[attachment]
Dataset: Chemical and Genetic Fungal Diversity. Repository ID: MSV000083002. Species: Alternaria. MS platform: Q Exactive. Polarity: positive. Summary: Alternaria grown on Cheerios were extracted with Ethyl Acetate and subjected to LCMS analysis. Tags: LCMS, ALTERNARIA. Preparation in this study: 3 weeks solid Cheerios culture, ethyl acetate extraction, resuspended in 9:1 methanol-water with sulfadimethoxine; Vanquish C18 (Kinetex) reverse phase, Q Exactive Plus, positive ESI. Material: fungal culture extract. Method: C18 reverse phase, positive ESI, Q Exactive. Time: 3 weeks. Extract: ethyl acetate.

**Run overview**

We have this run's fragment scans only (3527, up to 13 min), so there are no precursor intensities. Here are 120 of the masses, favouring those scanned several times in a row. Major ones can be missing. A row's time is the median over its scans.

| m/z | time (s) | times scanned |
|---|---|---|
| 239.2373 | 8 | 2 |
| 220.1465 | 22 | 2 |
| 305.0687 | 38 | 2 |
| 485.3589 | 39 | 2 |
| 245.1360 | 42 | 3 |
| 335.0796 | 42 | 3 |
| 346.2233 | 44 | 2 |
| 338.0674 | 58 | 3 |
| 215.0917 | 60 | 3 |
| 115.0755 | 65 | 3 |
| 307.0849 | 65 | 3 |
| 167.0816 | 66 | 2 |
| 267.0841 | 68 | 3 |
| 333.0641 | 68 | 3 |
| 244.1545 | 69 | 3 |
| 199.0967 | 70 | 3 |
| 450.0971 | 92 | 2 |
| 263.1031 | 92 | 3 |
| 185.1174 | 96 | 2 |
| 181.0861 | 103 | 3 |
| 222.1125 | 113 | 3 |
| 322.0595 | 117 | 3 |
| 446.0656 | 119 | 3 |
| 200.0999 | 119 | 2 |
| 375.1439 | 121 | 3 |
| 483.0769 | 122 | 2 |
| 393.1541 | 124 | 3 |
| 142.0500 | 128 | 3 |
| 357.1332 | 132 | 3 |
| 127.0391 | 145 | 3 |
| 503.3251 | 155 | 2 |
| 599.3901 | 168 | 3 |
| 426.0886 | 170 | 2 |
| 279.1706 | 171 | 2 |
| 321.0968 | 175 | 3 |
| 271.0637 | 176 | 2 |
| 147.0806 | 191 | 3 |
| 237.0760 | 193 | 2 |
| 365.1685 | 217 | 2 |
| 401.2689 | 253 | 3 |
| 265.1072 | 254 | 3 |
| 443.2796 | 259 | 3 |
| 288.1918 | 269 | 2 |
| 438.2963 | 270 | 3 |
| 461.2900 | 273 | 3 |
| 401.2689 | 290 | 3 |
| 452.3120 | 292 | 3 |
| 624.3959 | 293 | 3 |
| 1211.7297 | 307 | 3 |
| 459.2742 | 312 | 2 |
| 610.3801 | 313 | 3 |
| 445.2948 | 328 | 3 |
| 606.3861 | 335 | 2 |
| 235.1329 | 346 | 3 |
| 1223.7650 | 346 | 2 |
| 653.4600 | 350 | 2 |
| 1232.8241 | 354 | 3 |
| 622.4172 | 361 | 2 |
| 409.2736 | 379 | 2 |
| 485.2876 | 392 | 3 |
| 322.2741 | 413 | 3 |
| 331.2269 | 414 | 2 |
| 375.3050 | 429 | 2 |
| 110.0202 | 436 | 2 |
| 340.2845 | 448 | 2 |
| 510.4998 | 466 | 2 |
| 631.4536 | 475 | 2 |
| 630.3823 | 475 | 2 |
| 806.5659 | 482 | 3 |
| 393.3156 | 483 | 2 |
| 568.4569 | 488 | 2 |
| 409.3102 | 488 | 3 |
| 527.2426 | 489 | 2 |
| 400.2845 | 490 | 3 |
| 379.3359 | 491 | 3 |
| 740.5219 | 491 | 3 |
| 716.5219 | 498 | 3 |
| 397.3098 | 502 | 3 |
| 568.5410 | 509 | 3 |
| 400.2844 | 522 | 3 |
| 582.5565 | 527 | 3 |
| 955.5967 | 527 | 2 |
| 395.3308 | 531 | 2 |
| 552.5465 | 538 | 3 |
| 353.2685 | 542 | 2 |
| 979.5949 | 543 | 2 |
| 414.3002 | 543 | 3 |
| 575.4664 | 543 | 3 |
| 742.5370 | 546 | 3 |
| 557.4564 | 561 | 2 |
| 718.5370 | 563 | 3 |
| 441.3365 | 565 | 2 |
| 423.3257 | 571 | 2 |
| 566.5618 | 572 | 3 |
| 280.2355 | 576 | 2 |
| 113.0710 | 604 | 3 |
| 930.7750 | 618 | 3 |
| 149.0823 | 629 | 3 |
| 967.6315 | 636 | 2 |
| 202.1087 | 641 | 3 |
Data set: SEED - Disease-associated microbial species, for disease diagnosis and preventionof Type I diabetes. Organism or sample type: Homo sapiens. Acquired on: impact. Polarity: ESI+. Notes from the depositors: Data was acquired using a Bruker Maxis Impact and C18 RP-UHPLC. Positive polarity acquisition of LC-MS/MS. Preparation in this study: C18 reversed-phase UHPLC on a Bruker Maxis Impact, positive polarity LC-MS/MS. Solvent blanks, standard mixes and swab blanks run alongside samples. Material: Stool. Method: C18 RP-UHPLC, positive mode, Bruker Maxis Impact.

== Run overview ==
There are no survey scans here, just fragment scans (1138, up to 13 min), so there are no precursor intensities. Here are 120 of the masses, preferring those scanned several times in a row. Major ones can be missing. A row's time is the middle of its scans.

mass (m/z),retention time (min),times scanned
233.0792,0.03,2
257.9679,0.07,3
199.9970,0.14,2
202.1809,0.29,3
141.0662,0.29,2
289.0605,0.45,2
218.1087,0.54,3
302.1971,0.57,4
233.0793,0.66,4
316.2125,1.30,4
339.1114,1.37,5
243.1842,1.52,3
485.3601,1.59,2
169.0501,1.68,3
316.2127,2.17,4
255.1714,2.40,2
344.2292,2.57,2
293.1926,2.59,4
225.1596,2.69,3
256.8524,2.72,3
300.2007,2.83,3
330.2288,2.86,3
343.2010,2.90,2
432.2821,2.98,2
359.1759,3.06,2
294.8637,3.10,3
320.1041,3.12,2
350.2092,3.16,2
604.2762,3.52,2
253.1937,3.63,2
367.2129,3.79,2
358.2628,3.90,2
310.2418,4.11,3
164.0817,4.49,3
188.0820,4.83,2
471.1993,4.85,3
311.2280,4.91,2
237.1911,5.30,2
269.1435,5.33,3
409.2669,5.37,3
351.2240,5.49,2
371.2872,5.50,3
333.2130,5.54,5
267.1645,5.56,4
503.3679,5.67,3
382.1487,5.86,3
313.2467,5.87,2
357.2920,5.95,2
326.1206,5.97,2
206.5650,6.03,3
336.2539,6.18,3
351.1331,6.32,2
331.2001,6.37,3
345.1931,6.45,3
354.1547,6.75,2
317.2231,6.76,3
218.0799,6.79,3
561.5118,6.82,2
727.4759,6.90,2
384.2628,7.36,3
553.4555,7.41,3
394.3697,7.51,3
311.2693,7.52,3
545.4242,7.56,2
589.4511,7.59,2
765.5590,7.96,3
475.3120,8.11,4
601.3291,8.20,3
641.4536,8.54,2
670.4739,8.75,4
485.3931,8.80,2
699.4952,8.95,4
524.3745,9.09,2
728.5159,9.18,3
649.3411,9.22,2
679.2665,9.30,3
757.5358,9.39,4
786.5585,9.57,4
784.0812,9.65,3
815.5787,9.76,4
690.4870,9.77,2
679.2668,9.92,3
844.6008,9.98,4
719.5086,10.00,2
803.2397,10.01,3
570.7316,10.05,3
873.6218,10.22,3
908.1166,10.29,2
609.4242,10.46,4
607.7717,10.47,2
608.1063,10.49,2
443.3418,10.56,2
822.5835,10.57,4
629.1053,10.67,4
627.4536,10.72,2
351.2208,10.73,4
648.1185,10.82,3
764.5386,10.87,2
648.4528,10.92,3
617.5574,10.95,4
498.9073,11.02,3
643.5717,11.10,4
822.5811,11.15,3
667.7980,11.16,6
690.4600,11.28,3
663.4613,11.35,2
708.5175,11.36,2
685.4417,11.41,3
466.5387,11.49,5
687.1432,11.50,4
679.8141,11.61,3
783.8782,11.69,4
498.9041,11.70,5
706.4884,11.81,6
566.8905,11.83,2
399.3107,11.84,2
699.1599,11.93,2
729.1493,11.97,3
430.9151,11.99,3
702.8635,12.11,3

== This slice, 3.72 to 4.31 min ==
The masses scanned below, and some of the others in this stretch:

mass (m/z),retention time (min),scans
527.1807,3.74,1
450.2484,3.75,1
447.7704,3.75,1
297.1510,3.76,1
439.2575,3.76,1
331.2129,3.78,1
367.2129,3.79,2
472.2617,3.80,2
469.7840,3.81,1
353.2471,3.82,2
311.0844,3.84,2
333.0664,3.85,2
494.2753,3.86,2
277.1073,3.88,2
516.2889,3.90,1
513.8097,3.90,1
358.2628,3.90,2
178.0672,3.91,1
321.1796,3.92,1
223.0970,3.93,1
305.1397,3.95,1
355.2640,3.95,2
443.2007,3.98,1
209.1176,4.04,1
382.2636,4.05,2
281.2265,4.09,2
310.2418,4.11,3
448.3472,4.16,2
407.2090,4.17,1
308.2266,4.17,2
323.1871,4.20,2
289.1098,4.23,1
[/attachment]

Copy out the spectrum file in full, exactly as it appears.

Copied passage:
Dataset: Chemical and Genetic Fungal Diversity. Repository ID: MSV000083002. Species: Alternaria. MS platform: Q Exactive. Polarity: positive. Summary: Alternaria grown on Cheerios were extracted with Ethyl Acetate and subjected to LCMS analysis. Tags: LCMS, ALTERNARIA. Preparation in this study: 3 weeks solid Cheerios culture, ethyl acetate extraction, resuspended in 9:1 methanol-water with sulfadimethoxine; Vanquish C18 (Kinetex) reverse phase, Q Exactive Plus, positive ESI. Material: fungal culture extract. Method: C18 reverse phase, positive ESI, Q Exactive. Time: 3 weeks. Extract: ethyl acetate.

**Run overview**

We have this run's fragment scans only (3527, up to 13 min), so there are no precursor intensities. Here are 120 of the masses, favouring those scanned several times in a row. Major ones can be missing. A row's time is the median over its scans.

| m/z | time (s) | times scanned |
|---|---|---|
| 239.2373 | 8 | 2 |
| 220.1465 | 22 | 2 |
| 305.0687 | 38 | 2 |
| 485.3589 | 39 | 2 |
| 245.1360 | 42 | 3 |
| 335.0796 | 42 | 3 |
| 346.2233 | 44 | 2 |
| 338.0674 | 58 | 3 |
| 215.0917 | 60 | 3 |
| 115.0755 | 65 | 3 |
| 307.0849 | 65 | 3 |
| 167.0816 | 66 | 2 |
| 267.0841 | 68 | 3 |
| 333.0641 | 68 | 3 |
| 244.1545 | 69 | 3 |
| 199.0967 | 70 | 3 |
| 450.0971 | 92 | 2 |
| 263.1031 | 92 | 3 |
| 185.1174 | 96 | 2 |
| 181.0861 | 103 | 3 |
| 222.1125 | 113 | 3 |
| 322.0595 | 117 | 3 |
| 446.0656 | 119 | 3 |
| 200.0999 | 119 | 2 |
| 375.1439 | 121 | 3 |
| 483.0769 | 122 | 2 |
| 393.1541 | 124 | 3 |
| 142.0500 | 128 | 3 |
| 357.1332 | 132 | 3 |
| 127.0391 | 145 | 3 |
| 503.3251 | 155 | 2 |
| 599.3901 | 168 | 3 |
| 426.0886 | 170 | 2 |
| 279.1706 | 171 | 2 |
| 321.0968 | 175 | 3 |
| 271.0637 | 176 | 2 |
| 147.0806 | 191 | 3 |
| 237.0760 | 193 | 2 |
| 365.1685 | 217 | 2 |
| 401.2689 | 253 | 3 |
| 265.1072 | 254 | 3 |
| 443.2796 | 259 | 3 |
| 288.1918 | 269 | 2 |
| 438.2963 | 270 | 3 |
| 461.2900 | 273 | 3 |
| 401.2689 | 290 | 3 |
| 452.3120 | 292 | 3 |
| 624.3959 | 293 | 3 |
| 1211.7297 | 307 | 3 |
| 459.2742 | 312 | 2 |
| 610.3801 | 313 | 3 |
| 445.2948 | 328 | 3 |
| 606.3861 | 335 | 2 |
| 235.1329 | 346 | 3 |
| 1223.7650 | 346 | 2 |
| 653.4600 | 350 | 2 |
| 1232.8241 | 354 | 3 |
| 622.4172 | 361 | 2 |
| 409.2736 | 379 | 2 |
| 485.2876 | 392 | 3 |
| 322.2741 | 413 | 3 |
| 331.2269 | 414 | 2 |
| 375.3050 | 429 | 2 |
| 110.0202 | 436 | 2 |
| 340.2845 | 448 | 2 |
| 510.4998 | 466 | 2 |
| 631.4536 | 475 | 2 |
| 630.3823 | 475 | 2 |
| 806.5659 | 482 | 3 |
| 393.3156 | 483 | 2 |
| 568.4569 | 488 | 2 |
| 409.3102 | 488 | 3 |
| 527.2426 | 489 | 2 |
| 400.2845 | 490 | 3 |
| 379.3359 | 491 | 3 |
| 740.5219 | 491 | 3 |
| 716.5219 | 498 | 3 |
| 397.3098 | 502 | 3 |
| 568.5410 | 509 | 3 |
| 400.2844 | 522 | 3 |
| 582.5565 | 527 | 3 |
| 955.5967 | 527 | 2 |
| 395.3308 | 531 | 2 |
| 552.5465 | 538 | 3 |
| 353.2685 | 542 | 2 |
| 979.5949 | 543 | 2 |
| 414.3002 | 543 | 3 |
| 575.4664 | 543 | 3 |
| 742.5370 | 546 | 3 |
| 557.4564 | 561 | 2 |
| 718.5370 | 563 | 3 |
| 441.3365 | 565 | 2 |
| 423.3257 | 571 | 2 |
| 566.5618 | 572 | 3 |
| 280.2355 | 576 | 2 |
| 113.0710 | 604 | 3 |
| 930.7750 | 618 | 3 |
| 149.0823 | 629 | 3 |
| 967.6315 | 636 | 2 |
| 202.1087 | 641 | 3 |
Data set: SEED - Disease-associated microbial species, for disease diagnosis and preventionof Type I diabetes. Organism or sample type: Homo sapiens. Acquired on: impact. Polarity: ESI+. Notes from the depositors: Data was acquired using a Bruker Maxis Impact and C18 RP-UHPLC. Positive polarity acquisition of LC-MS/MS. Preparation in this study: C18 reversed-phase UHPLC on a Bruker Maxis Impact, positive polarity LC-MS/MS. Solvent blanks, standard mixes and swab blanks run alongside samples. Material: Stool. Method: C18 RP-UHPLC, positive mode, Bruker Maxis Impact.

== Run overview ==
There are no survey scans here, just fragment scans (1138, up to 13 min), so there are no precursor intensities. Here are 120 of the masses, preferring those scanned several times in a row. Major ones can be missing. A row's time is the middle of its scans.

mass (m/z),retention time (min),times scanned
233.0792,0.03,2
257.9679,0.07,3
199.9970,0.14,2
202.1809,0.29,3
141.0662,0.29,2
289.0605,0.45,2
218.1087,0.54,3
302.1971,0.57,4
233.0793,0.66,4
316.2125,1.30,4
339.1114,1.37,5
243.1842,1.52,3
485.3601,1.59,2
169.0501,1.68,3
316.2127,2.17,4
255.1714,2.40,2
344.2292,2.57,2
293.1926,2.59,4
225.1596,2.69,3
256.8524,2.72,3
300.2007,2.83,3
330.2288,2.86,3
343.2010,2.90,2
432.2821,2.98,2
359.1759,3.06,2
294.8637,3.10,3
320.1041,3.12,2
350.2092,3.16,2
604.2762,3.52,2
253.1937,3.63,2
367.2129,3.79,2
358.2628,3.90,2
310.2418,4.11,3
164.0817,4.49,3
188.0820,4.83,2
471.1993,4.85,3
311.2280,4.91,2
237.1911,5.30,2
269.1435,5.33,3
409.2669,5.37,3
351.2240,5.49,2
371.2872,5.50,3
333.2130,5.54,5
267.1645,5.56,4
503.3679,5.67,3
382.1487,5.86,3
313.2467,5.87,2
357.2920,5.95,2
326.1206,5.97,2
206.5650,6.03,3
336.2539,6.18,3
351.1331,6.32,2
331.2001,6.37,3
345.1931,6.45,3
354.1547,6.75,2
317.2231,6.76,3
218.0799,6.79,3
561.5118,6.82,2
727.4759,6.90,2
384.2628,7.36,3
553.4555,7.41,3
394.3697,7.51,3
311.2693,7.52,3
545.4242,7.56,2
589.4511,7.59,2
765.5590,7.96,3
475.3120,8.11,4
601.3291,8.20,3
641.4536,8.54,2
670.4739,8.75,4
485.3931,8.80,2
699.4952,8.95,4
524.3745,9.09,2
728.5159,9.18,3
649.3411,9.22,2
679.2665,9.30,3
757.5358,9.39,4
786.5585,9.57,4
784.0812,9.65,3
815.5787,9.76,4
690.4870,9.77,2
679.2668,9.92,3
844.6008,9.98,4
719.5086,10.00,2
803.2397,10.01,3
570.7316,10.05,3
873.6218,10.22,3
908.1166,10.29,2
609.4242,10.46,4
607.7717,10.47,2
608.1063,10.49,2
443.3418,10.56,2
822.5835,10.57,4
629.1053,10.67,4
627.4536,10.72,2
351.2208,10.73,4
648.1185,10.82,3
764.5386,10.87,2
648.4528,10.92,3
617.5574,10.95,4
498.9073,11.02,3
643.5717,11.10,4
822.5811,11.15,3
667.7980,11.16,6
690.4600,11.28,3
663.4613,11.35,2
708.5175,11.36,2
685.4417,11.41,3
466.5387,11.49,5
687.1432,11.50,4
679.8141,11.61,3
783.8782,11.69,4
498.9041,11.70,5
706.4884,11.81,6
566.8905,11.83,2
399.3107,11.84,2
699.1599,11.93,2
729.1493,11.97,3
430.9151,11.99,3
702.8635,12.11,3

== This slice, 3.72 to 4.31 min ==
The masses scanned below, and some of the others in this stretch:

mass (m/z),retention time (min),scans
527.1807,3.74,1
450.2484,3.75,1
447.7704,3.75,1
297.1510,3.76,1
439.2575,3.76,1
331.2129,3.78,1
367.2129,3.79,2
472.2617,3.80,2
469.7840,3.81,1
353.2471,3.82,2
311.0844,3.84,2
333.0664,3.85,2
494.2753,3.86,2
277.1073,3.88,2
516.2889,3.90,1
513.8097,3.90,1
358.2628,3.90,2
178.0672,3.91,1
321.1796,3.92,1
223.0970,3.93,1
305.1397,3.95,1
355.2640,3.95,2
443.2007,3.98,1
209.1176,4.04,1
382.2636,4.05,2
281.2265,4.09,2
310.2418,4.11,3
448.3472,4.16,2
407.2090,4.17,1
308.2266,4.17,2
323.1871,4.20,2
289.1098,4.23,1